Politics

Britain’s zombie companies won’t be reanimated by Sunak’s shocks | Phillip Inman


Rishi Sunak says his tax and spending plans, outlined in the budget, will boost the outlook for private sector jobs, wages and growth. The Bank of England’s most recent review of the economy begs to differ.

It might appear that the recovery is strong and that companies can barely keep pace with customer demand. Sadly, appearances can be deceptive. If anything, the archetypal mainstream UK business – the one that stays out of the limelight, doesn’t attend award ceremonies or even bother to join the local chamber of commerce – will continue to look and behave like a zombie, staggering along with the same old equipment and outmoded technology.

These are the firms that kept workers furloughed up to the last day of the government’s job subsidy scheme in September before deciding whether to make them redundant or not. Mostly small in size, they are simultaneously the bedrock of the business community and a drag on innovation in what is now rightly seen as the only worthwhile economic utility – green growth.

Sunak spent much of the budget talking up the rebound from Covid and promising to deliver an economy built on research and development with the practical benefit for workers of higher productivity and higher wages in years to come.

This reward for voting Tory and backing Brexit will also, Tory strategists believe, keep people voting Conservative at the next election and ease their growing fears that hard Brexit was a major mistake that will damage the economy.

Yet looking ahead to 2023 and 2024, when Covid is expected to be no more than a mild irritant, the UK’s forecasts for business investment and GDP growth are among the lowest in the developed world.

According to the Bank of England’s latest predictions, business investment will jump next year by 17%, to make up for a 13% fall over 2020 and 2021. In 2023, business investment growth falls to 1% and in 2024, the presumed year of the next election, it goes into reverse, tumbling by 4%.

Much of the initial rise can be attributed to Sunak’s “super deduction” on private sector investment, offering 30% tax relief against purchases of new equipment. Due to run out in 2023, it sought to encourage a rush of spending that would bring momentum to his plan for investment in a more innovative, high-skill economy.

According to Sunak’s supporters, he was strapping rocket boosters to the side of the economy. A more accurate image might be a sparkler borrowed from one of this weekend’s Bonfire Night revellers: GDP growth will slump back to 1.5% in 2023 and 1% in 2024, according to the Bank of England.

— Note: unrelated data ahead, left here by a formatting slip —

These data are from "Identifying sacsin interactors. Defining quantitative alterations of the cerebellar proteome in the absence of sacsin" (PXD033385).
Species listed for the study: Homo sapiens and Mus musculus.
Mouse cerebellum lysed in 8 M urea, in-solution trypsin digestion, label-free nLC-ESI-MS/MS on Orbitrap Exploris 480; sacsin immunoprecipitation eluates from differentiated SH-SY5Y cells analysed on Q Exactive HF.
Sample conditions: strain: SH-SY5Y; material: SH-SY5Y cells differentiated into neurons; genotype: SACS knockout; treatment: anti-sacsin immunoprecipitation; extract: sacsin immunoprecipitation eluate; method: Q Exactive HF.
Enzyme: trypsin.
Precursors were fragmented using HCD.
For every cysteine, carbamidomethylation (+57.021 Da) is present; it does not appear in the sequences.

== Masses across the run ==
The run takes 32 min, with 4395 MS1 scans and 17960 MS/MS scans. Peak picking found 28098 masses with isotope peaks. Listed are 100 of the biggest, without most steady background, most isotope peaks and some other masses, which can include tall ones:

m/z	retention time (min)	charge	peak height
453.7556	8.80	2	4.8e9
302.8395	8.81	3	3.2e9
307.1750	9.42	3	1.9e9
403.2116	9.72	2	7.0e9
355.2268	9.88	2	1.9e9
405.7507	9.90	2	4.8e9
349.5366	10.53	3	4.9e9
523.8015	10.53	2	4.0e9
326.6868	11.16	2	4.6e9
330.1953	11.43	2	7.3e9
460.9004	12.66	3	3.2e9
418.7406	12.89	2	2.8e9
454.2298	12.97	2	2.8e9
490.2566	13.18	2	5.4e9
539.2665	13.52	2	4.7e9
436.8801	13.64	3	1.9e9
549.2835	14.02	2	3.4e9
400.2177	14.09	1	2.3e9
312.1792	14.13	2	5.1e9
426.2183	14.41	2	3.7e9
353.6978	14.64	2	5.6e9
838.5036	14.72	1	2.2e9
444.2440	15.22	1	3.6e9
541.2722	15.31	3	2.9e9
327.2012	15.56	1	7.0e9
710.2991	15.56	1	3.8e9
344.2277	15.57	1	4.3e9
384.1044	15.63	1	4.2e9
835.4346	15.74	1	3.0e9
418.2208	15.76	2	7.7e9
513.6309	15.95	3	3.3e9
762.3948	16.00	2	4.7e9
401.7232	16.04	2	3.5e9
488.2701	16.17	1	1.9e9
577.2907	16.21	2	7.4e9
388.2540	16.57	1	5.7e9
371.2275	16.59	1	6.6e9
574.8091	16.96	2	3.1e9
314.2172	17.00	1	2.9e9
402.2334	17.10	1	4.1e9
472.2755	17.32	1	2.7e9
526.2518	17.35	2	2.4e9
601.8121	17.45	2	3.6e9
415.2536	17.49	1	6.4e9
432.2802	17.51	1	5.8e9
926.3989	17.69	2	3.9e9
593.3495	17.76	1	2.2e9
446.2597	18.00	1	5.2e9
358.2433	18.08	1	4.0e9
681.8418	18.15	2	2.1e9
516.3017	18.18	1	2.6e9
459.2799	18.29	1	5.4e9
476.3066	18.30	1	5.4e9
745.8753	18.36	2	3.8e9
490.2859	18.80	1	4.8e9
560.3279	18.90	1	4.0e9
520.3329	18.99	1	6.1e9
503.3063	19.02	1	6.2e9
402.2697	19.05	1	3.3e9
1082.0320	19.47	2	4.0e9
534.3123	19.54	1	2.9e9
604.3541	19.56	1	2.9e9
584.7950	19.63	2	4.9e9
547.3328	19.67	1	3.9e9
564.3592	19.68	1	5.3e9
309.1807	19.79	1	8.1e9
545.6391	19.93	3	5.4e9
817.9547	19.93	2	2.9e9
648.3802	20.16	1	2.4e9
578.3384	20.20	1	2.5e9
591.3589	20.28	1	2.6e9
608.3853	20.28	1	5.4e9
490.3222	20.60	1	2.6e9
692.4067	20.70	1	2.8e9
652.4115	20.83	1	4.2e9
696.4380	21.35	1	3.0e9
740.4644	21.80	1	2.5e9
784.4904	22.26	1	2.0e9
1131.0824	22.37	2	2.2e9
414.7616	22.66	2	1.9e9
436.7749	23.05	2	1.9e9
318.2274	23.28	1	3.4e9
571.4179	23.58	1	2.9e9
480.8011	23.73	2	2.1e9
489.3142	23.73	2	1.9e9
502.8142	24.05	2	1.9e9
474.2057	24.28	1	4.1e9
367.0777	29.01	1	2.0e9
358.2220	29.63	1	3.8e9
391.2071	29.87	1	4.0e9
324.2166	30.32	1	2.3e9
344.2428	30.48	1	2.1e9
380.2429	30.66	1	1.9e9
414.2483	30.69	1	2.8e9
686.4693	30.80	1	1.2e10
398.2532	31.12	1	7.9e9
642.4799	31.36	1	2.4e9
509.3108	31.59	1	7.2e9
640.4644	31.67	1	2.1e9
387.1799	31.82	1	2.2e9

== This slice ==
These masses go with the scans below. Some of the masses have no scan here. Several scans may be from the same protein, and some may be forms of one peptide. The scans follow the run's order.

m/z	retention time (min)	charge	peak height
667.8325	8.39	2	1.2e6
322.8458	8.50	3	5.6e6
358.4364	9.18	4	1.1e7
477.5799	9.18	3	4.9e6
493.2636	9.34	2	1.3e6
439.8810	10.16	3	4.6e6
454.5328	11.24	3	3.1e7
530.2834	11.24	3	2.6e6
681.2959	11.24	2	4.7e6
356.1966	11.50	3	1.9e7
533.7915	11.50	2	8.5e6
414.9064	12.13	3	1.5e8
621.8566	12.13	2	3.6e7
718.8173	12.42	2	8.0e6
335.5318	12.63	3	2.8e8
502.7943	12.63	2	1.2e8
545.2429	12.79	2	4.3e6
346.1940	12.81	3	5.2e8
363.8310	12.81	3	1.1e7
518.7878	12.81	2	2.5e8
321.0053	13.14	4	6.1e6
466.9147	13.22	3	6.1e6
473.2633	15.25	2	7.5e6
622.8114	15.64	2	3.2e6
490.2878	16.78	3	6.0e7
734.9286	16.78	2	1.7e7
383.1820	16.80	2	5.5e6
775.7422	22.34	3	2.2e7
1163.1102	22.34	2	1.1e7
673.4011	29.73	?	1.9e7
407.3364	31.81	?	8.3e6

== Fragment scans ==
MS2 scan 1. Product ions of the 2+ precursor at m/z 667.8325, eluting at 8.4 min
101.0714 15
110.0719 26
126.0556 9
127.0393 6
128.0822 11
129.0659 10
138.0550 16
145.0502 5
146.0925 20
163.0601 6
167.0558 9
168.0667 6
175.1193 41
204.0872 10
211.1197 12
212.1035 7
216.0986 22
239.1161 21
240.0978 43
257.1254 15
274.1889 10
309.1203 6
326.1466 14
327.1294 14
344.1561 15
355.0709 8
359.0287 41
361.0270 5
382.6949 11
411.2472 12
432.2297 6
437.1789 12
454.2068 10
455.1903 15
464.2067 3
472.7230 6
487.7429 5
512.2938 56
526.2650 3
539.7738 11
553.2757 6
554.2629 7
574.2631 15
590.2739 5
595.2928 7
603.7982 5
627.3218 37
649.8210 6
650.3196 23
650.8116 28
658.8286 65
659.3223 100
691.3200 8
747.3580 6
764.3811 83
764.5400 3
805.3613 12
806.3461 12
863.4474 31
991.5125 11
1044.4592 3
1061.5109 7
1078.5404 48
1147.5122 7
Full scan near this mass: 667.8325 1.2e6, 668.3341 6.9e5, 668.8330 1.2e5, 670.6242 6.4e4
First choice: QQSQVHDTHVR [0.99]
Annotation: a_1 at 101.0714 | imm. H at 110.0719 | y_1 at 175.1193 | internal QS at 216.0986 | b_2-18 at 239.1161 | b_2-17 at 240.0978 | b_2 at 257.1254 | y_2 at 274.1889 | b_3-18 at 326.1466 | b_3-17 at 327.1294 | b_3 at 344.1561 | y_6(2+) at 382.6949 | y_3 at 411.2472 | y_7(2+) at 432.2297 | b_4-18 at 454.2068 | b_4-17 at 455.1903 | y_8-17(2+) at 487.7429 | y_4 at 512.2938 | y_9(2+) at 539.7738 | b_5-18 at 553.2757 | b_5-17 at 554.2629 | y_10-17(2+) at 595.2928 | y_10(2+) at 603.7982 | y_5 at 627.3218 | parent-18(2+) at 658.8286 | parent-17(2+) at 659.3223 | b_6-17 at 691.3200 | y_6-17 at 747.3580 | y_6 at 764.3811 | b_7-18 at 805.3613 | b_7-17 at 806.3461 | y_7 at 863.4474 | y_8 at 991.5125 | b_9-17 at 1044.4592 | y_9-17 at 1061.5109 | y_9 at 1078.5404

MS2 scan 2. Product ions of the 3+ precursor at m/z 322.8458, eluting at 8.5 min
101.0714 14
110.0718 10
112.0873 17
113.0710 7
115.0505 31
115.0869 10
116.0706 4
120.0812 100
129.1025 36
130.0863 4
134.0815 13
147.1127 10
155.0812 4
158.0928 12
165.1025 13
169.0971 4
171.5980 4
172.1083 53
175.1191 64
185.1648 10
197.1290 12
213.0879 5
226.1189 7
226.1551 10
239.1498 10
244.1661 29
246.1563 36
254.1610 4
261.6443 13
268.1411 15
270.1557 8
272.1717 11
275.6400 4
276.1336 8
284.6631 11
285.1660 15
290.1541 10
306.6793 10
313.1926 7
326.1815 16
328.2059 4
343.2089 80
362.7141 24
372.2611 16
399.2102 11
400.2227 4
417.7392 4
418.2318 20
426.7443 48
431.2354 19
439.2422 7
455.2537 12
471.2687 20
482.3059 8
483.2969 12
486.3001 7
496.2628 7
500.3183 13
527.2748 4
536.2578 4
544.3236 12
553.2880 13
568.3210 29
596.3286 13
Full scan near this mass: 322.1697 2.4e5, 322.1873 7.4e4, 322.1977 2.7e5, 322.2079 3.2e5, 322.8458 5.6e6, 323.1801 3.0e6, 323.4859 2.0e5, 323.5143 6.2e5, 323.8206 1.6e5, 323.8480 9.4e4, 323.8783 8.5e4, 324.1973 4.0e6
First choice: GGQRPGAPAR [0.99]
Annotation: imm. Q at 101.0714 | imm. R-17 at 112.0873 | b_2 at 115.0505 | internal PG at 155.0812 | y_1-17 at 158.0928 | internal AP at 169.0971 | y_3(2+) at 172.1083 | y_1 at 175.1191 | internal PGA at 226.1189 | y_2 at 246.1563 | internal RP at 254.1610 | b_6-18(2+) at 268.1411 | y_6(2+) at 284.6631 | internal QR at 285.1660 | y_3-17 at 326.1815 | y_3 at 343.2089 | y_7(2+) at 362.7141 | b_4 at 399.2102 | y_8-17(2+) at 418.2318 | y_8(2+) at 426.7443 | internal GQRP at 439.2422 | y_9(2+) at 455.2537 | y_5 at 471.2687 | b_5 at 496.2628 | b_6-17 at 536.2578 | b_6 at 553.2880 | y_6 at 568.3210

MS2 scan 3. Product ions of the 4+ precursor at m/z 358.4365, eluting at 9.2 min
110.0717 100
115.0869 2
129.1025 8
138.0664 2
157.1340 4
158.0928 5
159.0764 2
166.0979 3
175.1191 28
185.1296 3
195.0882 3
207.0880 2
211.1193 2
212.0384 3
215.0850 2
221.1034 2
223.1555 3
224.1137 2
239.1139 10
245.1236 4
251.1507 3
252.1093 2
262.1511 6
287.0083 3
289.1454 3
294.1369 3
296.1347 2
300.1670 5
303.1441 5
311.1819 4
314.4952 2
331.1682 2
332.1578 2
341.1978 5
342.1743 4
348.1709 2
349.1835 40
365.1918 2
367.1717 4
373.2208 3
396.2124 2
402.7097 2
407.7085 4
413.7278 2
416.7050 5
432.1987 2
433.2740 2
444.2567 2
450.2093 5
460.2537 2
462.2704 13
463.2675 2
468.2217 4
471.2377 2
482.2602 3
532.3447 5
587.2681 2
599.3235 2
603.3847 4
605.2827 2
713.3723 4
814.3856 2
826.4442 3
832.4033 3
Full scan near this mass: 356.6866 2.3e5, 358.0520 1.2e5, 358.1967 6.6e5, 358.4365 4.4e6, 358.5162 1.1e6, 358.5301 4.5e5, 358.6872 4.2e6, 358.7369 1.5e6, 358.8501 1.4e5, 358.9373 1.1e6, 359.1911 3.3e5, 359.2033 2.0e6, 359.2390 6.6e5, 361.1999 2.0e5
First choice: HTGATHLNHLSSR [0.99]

The Office for Budget Responsibility, the Treasury’s independent forecaster, agrees with the Bank that investment will rise next year before falling into negative territory at -1% in 2024. The British Chambers of Commerce (BCC) says its members think the super deduction policy is a dud and the rate of growth will peak at 6.5% next year before falling, though not quite below zero.

Some business leaders are also concerned that the hike in corporation tax from 19% to 25% in 2023 will play an important role in deterring investment.

The BCC’s chief economist, Suren Thiru, says the continuation of a decade or more of low investment is probably connected to the uncertainty surrounding so many of the government’s economic plans, from “levelling up” the regions to reforming business rates. There are statements of intent from ministers about the need for change, he says, but no one has a clue as to how these plans will be implemented.

In aggregate, businesses have more cash in reserve than they did when the pandemic started, but there is a huge divide between large firms that found their goods in high demand over the past 18 months and those that have suffered shock after shock – first lockdowns, then labour shortages and more recently the prospect of spiralling inflation.

Which brings us back to the long tail of indebted zombie firms that the Bank of England’s former chief economist, Andy Haldane, said went some way to explaining the UK’s long-running productivity gap with the rest of the developed world.

This type of firm probably won’t go bust. And it may provide a generous income for its owners. But there are no mega pay rises for workers on offer here, if only because these firms don’t think they can afford to innovate more than is absolutely necessary to stay in business.

They will answer the jobs-shortage question by not doing so much work, or by asking customers to delay their plans – building up backlogs, which is what we see in the data at the moment. The only compensation for workers at these firms is cheap credit – which goes some way to explaining why the Bank of England has yet to find a good time to raise interest rates.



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